As the forced-access locomotive continues to gain steam,MediaOne Group Inc. said last week that it would challenge the town of Weymouth, Mass.,which added an access requirement to its franchise transfer from MediaOne to AT&TBroadband & Internet Services.
In response to heavy lobbying by representatives fromAmerica Online Inc. and GTE Corp., the town's board of selectmen voted 4-0 to support openaccess.
"We're extremely disappointed that Weymouth hasignored the recommendation of the special magistrate to the Massachusetts Department ofTelecommunications and Energy and the Federal Communications Commission with regard to theissue of forced access," said Bartlett Leber, vice president and counsel forMediaOne. "Weymouth's anti-consumer decision is shortsighted and contrary to stateand federal law."
The special magistrate was appointed to advise cities onthe transfer in order to save the operators from duplicative hearings throughout thestate. The report of magistrate Charles Beard stated that cities should consider only thetechnical, financial and managerial abilities of a new operator, and not address openaccess. AT&T Broadband has met the three conditions, according to the report.
But cities can seek a waiver from DTE oversight to addresslocal issues. One city, North Andover, sought a waiver in order to address open access,but the request was denied.
National Cable Television Association CEO Robert Sachsnoted the conflict between Weymouth's desires and the state report and predicted thatMediaOne's appeal would be granted.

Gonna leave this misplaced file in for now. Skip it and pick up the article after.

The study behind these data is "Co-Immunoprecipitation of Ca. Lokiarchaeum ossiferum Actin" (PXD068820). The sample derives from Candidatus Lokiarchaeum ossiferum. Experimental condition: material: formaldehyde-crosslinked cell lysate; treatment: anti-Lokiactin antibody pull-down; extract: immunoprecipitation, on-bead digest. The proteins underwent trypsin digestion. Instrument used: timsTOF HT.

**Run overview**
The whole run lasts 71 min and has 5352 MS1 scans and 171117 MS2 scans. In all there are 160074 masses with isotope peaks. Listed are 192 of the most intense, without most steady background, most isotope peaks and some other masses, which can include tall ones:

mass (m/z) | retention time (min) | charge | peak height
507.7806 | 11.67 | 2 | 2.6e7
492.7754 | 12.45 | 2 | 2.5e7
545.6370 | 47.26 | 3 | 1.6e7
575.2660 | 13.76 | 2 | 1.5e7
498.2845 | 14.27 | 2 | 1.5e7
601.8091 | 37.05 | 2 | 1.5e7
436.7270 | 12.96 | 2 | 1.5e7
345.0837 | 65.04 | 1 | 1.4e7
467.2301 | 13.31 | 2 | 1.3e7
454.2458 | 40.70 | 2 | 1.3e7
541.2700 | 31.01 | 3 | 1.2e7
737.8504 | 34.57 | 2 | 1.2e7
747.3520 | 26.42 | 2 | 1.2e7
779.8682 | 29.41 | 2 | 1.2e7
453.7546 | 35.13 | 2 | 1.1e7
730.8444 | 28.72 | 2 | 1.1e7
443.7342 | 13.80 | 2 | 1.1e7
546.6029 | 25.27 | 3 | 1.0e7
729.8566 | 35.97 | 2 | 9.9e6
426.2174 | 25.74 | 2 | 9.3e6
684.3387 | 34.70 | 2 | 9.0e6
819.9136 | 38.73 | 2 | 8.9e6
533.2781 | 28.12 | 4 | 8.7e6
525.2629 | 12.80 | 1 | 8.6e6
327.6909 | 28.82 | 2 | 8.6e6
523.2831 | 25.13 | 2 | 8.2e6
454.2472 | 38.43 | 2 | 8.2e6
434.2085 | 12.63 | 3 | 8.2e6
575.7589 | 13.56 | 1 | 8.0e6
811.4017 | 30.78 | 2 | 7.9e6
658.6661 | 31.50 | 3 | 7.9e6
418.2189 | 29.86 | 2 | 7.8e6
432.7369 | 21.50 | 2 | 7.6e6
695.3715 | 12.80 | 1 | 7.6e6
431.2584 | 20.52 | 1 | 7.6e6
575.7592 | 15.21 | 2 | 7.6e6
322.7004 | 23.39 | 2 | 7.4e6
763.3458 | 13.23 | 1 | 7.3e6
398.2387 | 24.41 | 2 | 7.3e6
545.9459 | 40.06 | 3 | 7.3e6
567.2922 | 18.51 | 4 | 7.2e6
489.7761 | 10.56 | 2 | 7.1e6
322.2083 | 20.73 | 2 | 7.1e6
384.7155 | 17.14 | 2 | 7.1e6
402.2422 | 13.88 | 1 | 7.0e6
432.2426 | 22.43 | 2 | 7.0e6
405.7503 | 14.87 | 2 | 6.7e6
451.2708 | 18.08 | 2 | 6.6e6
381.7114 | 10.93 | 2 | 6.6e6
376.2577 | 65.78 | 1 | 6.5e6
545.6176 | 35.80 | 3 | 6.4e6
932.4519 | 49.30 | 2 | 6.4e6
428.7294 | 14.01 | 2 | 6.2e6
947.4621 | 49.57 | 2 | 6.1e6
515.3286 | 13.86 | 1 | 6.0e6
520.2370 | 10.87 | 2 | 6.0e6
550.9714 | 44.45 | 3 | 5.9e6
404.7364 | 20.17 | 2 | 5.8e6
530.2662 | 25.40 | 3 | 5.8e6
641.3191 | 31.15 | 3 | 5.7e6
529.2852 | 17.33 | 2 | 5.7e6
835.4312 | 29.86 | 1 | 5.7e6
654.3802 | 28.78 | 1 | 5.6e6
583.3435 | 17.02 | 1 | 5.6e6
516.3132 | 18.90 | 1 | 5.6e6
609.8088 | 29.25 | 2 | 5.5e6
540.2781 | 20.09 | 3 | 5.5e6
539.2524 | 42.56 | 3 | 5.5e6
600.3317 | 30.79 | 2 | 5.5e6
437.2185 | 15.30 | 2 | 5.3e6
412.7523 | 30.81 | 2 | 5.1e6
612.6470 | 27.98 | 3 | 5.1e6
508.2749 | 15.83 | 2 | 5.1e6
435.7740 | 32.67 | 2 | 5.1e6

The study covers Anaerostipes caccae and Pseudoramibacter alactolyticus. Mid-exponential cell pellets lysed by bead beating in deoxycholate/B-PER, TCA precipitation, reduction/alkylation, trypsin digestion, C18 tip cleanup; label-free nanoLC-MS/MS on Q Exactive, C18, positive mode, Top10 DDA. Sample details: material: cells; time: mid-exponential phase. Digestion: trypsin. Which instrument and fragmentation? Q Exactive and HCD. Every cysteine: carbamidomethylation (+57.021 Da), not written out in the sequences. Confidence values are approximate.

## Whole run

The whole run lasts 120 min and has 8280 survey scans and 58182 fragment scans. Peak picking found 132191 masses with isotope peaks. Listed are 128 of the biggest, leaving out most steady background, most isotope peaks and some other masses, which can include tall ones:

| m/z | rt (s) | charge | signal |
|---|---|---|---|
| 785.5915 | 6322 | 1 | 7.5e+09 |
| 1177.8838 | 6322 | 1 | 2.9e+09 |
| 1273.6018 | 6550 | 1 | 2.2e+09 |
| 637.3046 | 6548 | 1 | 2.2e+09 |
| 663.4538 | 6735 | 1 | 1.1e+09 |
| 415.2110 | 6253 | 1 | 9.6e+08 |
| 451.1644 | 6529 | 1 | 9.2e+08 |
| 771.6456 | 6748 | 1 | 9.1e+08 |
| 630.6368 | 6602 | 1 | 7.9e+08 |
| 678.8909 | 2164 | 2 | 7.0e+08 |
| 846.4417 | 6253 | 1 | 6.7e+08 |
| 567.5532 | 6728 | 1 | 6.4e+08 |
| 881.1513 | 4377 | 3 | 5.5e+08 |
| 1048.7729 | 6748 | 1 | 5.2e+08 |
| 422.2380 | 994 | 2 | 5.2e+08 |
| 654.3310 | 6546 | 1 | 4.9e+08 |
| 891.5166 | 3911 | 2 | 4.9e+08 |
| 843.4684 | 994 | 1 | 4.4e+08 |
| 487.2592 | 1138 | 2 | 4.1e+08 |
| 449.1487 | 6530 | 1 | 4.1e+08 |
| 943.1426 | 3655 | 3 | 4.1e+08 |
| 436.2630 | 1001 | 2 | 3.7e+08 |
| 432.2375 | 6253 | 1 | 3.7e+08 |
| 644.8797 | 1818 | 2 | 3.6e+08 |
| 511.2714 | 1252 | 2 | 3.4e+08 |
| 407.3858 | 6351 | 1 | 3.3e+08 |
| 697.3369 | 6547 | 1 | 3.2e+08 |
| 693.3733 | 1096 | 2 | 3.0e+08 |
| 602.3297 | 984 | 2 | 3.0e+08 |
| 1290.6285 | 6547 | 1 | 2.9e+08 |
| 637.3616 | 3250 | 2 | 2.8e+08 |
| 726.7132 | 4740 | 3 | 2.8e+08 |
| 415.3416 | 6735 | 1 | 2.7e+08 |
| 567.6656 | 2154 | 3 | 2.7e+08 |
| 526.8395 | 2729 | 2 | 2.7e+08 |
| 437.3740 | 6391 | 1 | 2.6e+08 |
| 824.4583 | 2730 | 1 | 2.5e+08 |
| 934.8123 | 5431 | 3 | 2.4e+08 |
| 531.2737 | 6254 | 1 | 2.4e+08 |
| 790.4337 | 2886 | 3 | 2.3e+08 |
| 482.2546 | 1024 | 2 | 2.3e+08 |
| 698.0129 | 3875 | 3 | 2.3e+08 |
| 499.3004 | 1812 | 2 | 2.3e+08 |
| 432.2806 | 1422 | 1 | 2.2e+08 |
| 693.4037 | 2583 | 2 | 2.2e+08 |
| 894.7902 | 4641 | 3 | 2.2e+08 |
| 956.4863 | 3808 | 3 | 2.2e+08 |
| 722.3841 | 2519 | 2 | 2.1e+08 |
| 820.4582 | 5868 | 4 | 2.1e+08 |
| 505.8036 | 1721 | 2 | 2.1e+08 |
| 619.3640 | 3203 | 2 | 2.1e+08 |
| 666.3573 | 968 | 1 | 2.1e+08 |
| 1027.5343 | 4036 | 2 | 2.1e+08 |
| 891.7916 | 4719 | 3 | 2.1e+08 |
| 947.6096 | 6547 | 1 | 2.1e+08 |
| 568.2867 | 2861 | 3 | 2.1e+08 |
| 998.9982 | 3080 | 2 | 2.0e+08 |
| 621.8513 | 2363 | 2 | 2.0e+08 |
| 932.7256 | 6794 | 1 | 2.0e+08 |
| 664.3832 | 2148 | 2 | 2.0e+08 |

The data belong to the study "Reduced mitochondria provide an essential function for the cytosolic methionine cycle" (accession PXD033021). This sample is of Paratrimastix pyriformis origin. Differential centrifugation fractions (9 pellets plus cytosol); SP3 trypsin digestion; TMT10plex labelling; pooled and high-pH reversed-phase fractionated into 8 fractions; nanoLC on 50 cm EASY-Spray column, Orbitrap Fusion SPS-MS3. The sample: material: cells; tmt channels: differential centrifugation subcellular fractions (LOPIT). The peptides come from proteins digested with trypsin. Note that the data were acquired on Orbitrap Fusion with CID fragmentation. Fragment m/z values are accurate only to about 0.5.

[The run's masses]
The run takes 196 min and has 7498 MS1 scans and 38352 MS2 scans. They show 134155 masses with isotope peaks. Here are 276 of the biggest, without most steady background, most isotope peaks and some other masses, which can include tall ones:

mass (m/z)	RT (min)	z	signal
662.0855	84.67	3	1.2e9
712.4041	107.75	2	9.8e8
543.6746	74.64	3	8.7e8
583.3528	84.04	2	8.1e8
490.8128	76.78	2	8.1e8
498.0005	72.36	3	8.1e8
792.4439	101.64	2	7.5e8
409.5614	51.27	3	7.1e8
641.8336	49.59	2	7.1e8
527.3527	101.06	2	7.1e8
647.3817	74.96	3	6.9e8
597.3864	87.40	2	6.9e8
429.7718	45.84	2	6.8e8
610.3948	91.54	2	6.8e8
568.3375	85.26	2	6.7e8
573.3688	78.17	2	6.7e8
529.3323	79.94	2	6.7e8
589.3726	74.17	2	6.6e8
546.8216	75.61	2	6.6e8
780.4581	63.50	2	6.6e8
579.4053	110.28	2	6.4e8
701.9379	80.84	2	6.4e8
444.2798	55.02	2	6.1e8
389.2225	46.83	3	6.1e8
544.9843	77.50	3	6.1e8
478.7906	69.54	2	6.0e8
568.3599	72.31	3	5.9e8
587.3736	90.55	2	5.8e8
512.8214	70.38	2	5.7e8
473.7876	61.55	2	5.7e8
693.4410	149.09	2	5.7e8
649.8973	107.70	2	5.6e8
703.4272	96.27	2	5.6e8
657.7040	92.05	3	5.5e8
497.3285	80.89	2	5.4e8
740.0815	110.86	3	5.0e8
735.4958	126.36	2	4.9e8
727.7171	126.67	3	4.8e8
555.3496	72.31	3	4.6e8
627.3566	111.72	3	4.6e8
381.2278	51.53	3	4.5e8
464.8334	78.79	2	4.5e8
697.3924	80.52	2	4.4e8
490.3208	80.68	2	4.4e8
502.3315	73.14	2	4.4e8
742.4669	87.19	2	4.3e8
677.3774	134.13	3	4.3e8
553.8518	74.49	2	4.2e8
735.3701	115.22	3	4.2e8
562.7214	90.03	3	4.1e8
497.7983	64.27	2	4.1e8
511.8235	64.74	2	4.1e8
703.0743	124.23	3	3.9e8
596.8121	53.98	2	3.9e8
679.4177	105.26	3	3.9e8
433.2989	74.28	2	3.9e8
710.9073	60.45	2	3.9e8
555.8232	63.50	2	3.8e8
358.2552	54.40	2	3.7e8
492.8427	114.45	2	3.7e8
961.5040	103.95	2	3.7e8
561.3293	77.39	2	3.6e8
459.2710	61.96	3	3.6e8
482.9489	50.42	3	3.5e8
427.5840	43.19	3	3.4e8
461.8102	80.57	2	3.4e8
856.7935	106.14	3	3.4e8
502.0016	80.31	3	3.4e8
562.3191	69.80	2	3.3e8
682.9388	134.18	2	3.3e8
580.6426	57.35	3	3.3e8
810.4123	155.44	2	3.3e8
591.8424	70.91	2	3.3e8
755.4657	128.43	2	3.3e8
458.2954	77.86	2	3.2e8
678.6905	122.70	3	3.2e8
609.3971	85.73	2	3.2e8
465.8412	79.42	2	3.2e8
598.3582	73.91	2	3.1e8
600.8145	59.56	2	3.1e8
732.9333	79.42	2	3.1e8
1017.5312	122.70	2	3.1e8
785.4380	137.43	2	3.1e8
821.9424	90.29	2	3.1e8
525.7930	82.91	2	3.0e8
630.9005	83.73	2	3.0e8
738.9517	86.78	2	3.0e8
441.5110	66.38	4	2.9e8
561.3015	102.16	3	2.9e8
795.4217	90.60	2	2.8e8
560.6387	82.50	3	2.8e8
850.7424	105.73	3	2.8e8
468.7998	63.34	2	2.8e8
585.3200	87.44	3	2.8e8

"The attempts by a few communities to regulate thecable Internet-access business should not obscure the fact that hundreds of cities andtowns across the country have recently approved cable-franchise transfers withoutdemanding unlawful forced-access conditions," he said in a prepared statement.
Also in Massachusetts, the issue was on hold pending ameeting last Friday between AT&T Broadband and Cambridge city manager Robert W. Healy,who has sole authority over a pending transfer of the city's MediaOne franchise.
Healy has announced that he won't approve a transfer unlessAT&T Broadband unbundles the high-speed network MediaOne currently uses to deliverInternet access to some 5,000 area residents.
"He's researched this issue, and he feels that it'sbest for the city and the citizens," Cambridge public-information officer Ini Tomeusaid.
In another hot spot, St. Louis, Steve Weber, AT&TCorp.'s state director of government affairs, said board president Francis Slay is pushinghis nondiscriminatory-access ordinance despite signs that some aldermen might beinterested in a compromise.
AT&T Broadband has proposed a deal that would assurethe city's right to revisit the access issue at a later date, while guaranteeing thatconsumers will be able to access the ISP of their choice.
The MSO also said it will deploy high-speed Internet accesscitywide, compared with Southwestern Bell's limited digital-subscriber-line rollout, andit promised at least one Internet connection for all schools.
"But [Slay] doesn't seem to be interested," Webersaid, "and the vote count is somewhat discouraging."
Industry observers consider the renewal process the idealtime to push for open access. Under the 1934 Communications Act, the city could declareopen access as critical to its telecommunications needs and threaten to deny the renewalif the operator balks.
Opponents, however, said it will take two years to upgradethe St. Louis system, which would coincide with the expiration of AT&T's exclusivecontent agreement with Excite@Home Corp. Company officials insisted that once thatcontract has lapsed, AT&T will be poised to carry multiple providers on its network.